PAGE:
Features

JavaScript Libraries in Intellij IDEA 10

Meeting the needs of developers working with JavaScript, Intellij IDEA 10 adds a new feature to allow specifying global JavaScript libraries that can be used across multiple projects. For a particular project you can set a scope for each library by defining files and directories the library is applicable to. If you already have JavaScript files in your project and keep your current settings, code completion and navigation would work as before.

Terminology

JavaScript library is a collection of JavaScript files. Each of these files may contain a debug (uncompressed) version or a release version, also known as minified. Code completion works both for debug and release versions but but when going to declaration, you won’t be taken to the minified version since there’s not much sense to descramble it yourself as you may know.

Getting Started

First, you need to create a new JavaScript library and tell Intellij IDEA which files it should contain. You can do this both for .js files already in your project and/or for those located outside project root directory.
Let’s start with an empty project and add an external JavaScript library stored locally on your PC:
1. Open “Project Structure” dialog and choose “Global Libraries”.
2. Click [+] button and choose “JavaScript” library type from the drop-down list.
3. Specify your library name in the “Name” field.

Now you are ready to add files to the library. If you have a preloaded debug version, you can add it by clicking “Attach Debug Version…” button and choosing a .js file containing the uncompressed JavaScript code. Similarly you can add release files using “Attach Release Version…” button. At this point it’s up to you to decide which file contains a debug and which a release version.

If you choose a directory after clicking, for example, “Add Debug Versions From…”, Intellij IDEA will automatically scan this directory for uncompressed .js files and will add them under “Debug” node in project structure. “Add Release Versions From…” works in a similar way. This comes in handy when you want to create a JavaScript library from multiple .js files located in a single directory.

Click [OK] in Project Structure dialog when you are done with your changes. From now both code completion and navigation will automatically start working for the newly created library for any file containing JavaScript code.

The below example shows code completion from jQuery library containing a jquery-1.4.4.js library file.
JQuery code completion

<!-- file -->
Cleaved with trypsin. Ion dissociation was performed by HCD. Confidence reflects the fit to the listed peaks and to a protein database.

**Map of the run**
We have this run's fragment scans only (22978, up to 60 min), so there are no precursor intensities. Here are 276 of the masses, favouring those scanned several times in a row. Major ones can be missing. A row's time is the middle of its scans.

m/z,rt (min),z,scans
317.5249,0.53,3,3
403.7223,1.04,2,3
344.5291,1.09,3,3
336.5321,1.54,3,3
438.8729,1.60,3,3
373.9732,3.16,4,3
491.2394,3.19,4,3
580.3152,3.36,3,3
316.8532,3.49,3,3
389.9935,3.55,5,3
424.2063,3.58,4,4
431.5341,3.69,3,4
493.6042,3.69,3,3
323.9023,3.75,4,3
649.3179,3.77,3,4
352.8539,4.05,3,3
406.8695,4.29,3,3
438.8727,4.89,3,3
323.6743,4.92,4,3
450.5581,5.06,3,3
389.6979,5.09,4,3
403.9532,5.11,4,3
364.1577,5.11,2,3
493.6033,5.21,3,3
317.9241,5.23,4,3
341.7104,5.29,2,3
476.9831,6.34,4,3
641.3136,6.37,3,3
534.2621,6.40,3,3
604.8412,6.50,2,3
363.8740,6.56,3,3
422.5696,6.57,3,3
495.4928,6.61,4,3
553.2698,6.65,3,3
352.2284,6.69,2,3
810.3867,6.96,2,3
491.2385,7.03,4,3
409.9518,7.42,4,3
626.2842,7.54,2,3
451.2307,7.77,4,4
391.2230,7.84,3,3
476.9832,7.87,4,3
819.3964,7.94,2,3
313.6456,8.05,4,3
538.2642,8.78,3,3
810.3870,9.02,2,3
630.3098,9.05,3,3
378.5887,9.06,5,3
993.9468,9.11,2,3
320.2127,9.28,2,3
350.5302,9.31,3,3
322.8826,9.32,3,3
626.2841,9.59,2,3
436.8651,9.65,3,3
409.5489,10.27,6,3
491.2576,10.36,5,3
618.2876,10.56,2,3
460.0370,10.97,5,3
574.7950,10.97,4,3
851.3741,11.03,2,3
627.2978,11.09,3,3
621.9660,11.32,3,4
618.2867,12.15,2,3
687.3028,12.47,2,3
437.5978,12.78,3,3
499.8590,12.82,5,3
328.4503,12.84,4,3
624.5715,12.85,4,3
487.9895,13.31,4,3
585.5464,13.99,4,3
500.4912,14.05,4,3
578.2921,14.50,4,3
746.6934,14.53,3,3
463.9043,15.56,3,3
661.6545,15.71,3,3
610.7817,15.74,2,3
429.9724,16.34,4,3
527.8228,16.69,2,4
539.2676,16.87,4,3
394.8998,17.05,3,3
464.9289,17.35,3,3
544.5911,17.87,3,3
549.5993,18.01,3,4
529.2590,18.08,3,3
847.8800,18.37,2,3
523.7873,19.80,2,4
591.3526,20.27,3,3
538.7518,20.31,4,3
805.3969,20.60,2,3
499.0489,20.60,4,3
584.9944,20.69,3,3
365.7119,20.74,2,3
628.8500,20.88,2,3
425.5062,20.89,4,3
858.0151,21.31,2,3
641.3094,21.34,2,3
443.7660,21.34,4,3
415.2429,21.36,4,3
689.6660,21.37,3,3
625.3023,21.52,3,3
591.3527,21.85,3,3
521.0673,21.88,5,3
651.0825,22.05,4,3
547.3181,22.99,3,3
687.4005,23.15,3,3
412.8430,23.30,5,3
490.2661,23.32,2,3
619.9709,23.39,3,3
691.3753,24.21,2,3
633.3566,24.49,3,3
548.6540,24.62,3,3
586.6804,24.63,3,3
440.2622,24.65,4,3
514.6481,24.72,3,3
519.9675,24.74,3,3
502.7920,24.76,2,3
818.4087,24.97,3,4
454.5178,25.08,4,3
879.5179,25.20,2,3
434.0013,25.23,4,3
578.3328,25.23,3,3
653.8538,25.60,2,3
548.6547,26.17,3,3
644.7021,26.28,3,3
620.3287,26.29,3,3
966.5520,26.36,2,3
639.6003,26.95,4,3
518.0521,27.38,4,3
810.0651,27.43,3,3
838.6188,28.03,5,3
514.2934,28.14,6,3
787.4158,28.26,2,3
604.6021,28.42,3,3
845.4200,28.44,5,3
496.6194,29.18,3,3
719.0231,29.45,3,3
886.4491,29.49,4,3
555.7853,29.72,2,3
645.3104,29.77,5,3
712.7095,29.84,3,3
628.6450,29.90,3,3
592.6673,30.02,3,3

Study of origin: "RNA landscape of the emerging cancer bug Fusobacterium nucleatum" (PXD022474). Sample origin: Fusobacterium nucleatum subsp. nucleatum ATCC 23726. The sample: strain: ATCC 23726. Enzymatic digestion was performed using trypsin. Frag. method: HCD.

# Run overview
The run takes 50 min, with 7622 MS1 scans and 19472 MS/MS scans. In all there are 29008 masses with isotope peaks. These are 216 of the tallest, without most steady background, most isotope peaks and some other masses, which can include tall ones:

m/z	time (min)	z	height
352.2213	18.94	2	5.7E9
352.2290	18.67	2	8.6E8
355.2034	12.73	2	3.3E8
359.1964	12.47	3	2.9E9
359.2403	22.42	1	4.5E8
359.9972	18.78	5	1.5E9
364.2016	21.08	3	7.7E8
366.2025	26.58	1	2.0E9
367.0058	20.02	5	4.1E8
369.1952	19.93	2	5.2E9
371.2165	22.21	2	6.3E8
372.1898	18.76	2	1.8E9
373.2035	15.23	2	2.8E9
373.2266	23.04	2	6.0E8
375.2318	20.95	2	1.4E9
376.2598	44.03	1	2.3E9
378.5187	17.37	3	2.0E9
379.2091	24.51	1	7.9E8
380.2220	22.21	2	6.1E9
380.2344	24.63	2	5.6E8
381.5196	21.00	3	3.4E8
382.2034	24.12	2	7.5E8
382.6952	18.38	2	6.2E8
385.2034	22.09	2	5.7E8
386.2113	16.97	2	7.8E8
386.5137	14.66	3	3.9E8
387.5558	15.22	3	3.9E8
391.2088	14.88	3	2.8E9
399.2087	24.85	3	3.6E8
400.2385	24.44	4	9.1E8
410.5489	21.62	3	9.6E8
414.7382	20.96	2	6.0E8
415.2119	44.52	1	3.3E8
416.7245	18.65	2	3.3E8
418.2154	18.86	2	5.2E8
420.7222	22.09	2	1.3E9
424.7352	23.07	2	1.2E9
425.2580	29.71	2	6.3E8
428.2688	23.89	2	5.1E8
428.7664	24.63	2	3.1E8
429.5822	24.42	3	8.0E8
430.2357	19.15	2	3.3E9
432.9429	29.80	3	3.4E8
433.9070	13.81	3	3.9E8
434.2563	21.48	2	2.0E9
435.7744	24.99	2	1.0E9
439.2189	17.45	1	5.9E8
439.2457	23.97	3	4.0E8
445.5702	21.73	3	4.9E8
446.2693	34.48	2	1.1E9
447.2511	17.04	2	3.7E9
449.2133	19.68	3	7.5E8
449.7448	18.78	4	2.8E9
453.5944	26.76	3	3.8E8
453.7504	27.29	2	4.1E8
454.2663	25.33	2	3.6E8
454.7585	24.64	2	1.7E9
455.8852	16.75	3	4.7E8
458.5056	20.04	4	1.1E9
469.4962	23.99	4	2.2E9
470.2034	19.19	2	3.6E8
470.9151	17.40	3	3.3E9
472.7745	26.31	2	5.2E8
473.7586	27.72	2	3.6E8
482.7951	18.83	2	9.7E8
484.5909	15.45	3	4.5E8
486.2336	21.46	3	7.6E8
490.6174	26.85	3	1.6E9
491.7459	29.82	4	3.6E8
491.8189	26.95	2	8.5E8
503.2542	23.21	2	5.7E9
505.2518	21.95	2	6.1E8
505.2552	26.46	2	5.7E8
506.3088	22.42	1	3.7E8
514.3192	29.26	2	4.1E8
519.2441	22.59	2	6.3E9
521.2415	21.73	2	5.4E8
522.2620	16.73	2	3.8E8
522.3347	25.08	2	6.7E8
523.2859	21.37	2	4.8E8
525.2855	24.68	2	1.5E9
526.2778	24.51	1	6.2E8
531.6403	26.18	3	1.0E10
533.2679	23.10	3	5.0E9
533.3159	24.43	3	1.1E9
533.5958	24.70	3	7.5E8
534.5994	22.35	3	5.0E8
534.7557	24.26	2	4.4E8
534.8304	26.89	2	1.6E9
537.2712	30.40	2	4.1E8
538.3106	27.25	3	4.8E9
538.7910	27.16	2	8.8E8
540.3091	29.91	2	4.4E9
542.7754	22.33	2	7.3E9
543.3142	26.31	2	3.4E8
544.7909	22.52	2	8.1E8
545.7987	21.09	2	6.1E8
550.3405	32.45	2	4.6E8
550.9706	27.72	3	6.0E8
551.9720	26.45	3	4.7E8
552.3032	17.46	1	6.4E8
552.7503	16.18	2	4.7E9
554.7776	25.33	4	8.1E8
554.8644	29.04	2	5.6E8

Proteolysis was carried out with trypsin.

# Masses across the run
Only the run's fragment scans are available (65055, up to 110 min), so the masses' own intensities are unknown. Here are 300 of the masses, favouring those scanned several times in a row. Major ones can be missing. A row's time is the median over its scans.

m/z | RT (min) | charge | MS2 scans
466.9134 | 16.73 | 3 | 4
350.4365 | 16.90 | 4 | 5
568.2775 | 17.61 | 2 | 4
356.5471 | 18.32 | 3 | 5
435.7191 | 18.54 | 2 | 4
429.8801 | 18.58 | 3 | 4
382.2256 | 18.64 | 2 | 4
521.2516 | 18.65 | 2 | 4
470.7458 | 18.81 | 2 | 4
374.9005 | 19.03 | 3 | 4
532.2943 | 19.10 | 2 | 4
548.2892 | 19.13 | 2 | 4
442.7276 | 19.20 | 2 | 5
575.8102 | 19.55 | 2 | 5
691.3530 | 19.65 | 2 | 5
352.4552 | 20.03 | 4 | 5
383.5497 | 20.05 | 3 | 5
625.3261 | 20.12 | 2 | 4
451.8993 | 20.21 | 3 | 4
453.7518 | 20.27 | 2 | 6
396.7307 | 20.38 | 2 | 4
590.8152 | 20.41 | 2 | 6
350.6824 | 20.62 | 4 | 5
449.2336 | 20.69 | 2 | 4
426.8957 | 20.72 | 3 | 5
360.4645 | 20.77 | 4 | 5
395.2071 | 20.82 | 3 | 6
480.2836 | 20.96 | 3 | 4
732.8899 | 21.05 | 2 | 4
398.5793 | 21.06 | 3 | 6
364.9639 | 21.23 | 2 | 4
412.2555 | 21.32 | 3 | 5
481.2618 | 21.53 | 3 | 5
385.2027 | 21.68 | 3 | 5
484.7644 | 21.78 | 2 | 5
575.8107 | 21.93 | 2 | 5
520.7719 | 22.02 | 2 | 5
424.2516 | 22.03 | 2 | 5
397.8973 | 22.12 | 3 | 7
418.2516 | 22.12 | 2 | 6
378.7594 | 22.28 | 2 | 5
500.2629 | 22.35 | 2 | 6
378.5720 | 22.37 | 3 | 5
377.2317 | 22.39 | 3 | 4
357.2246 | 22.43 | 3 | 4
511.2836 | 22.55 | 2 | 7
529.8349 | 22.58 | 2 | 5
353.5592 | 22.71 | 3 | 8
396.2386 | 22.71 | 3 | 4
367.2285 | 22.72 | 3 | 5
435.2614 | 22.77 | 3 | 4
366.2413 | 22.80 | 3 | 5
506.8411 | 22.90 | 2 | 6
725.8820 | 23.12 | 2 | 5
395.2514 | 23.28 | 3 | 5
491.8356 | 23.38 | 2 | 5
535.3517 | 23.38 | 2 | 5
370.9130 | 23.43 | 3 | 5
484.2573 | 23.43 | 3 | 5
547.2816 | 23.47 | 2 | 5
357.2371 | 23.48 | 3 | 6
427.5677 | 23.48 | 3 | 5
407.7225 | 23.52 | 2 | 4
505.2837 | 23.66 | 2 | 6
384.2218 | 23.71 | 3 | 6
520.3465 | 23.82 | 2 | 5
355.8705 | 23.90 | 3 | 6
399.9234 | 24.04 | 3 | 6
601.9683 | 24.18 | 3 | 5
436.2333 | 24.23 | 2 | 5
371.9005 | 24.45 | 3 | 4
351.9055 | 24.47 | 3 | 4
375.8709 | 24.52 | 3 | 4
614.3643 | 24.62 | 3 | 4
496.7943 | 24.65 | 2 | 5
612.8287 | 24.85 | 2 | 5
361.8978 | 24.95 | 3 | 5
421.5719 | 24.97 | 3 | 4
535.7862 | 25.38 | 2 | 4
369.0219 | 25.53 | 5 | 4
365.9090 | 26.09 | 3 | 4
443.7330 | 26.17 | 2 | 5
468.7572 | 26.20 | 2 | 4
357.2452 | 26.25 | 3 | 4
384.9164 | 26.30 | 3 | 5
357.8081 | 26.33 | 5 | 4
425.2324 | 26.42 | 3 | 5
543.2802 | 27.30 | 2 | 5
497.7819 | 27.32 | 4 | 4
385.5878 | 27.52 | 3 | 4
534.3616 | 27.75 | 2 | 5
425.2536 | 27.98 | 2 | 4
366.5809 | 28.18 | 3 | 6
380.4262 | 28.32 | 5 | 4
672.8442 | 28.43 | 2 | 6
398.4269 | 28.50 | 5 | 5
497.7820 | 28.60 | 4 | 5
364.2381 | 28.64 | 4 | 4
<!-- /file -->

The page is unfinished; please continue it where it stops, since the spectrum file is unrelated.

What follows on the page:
“Download Library” Intention

There is even an easier way to create a library containing just one .js file if this file is located in the Internet and can be accessed over HTTP. For example, if a JavaScript library is available online. Here is a small example of HTML file containing a link to jQuery on jquery.com:

Assuming that jQuery library hasn’t been defined yet, you can move the caret to “http://code.jquery.com/…” string, press [Alt]+[Enter] and choose “Download Library” from the list of available intentions:

It may take a while before the library is downloaded but eventually you will see the message “Successfully downloaded http://code.jquery.com/jquery-1.4.3.js”. If you open Project Settings, the library will be already there, in Global Libraries section:

The downloaded file is stored in your local file system for code completion and navigation to work.

Narrowing Down Completion Variants by Defining a Library Scope

By default completion works from all global JavaScript libraries and JavaScript files located under your project root which may quickly result in a long and almost unusable completion list. You can change this by specifying which JavaScript files are applicable to a file or a group of files located under the same directory. To do that you can use “Settings”/”JavaScript”/”Libraries”/”Usage Scope”. Simply select the libraries you would like to use from a drop-down list. To remove a library just select it again.

I have created 3 libraries for my example below: jquery-1.4.3, jcrop and thickbox:

example1.js uses jquery-1.4.3 and thickbox because directory/project-level libraries are added to libraries defined for a particular file. Similarly example2.html uses jquery-1.4.3 and jcrop. Code completion in example1.html will take all the 3 libraries plus any JavaScript files under the project root because restrictions are defined neither for itself nor for any of its parent directories/project.

The described library mappings are stored at project level in a separate project configuration file.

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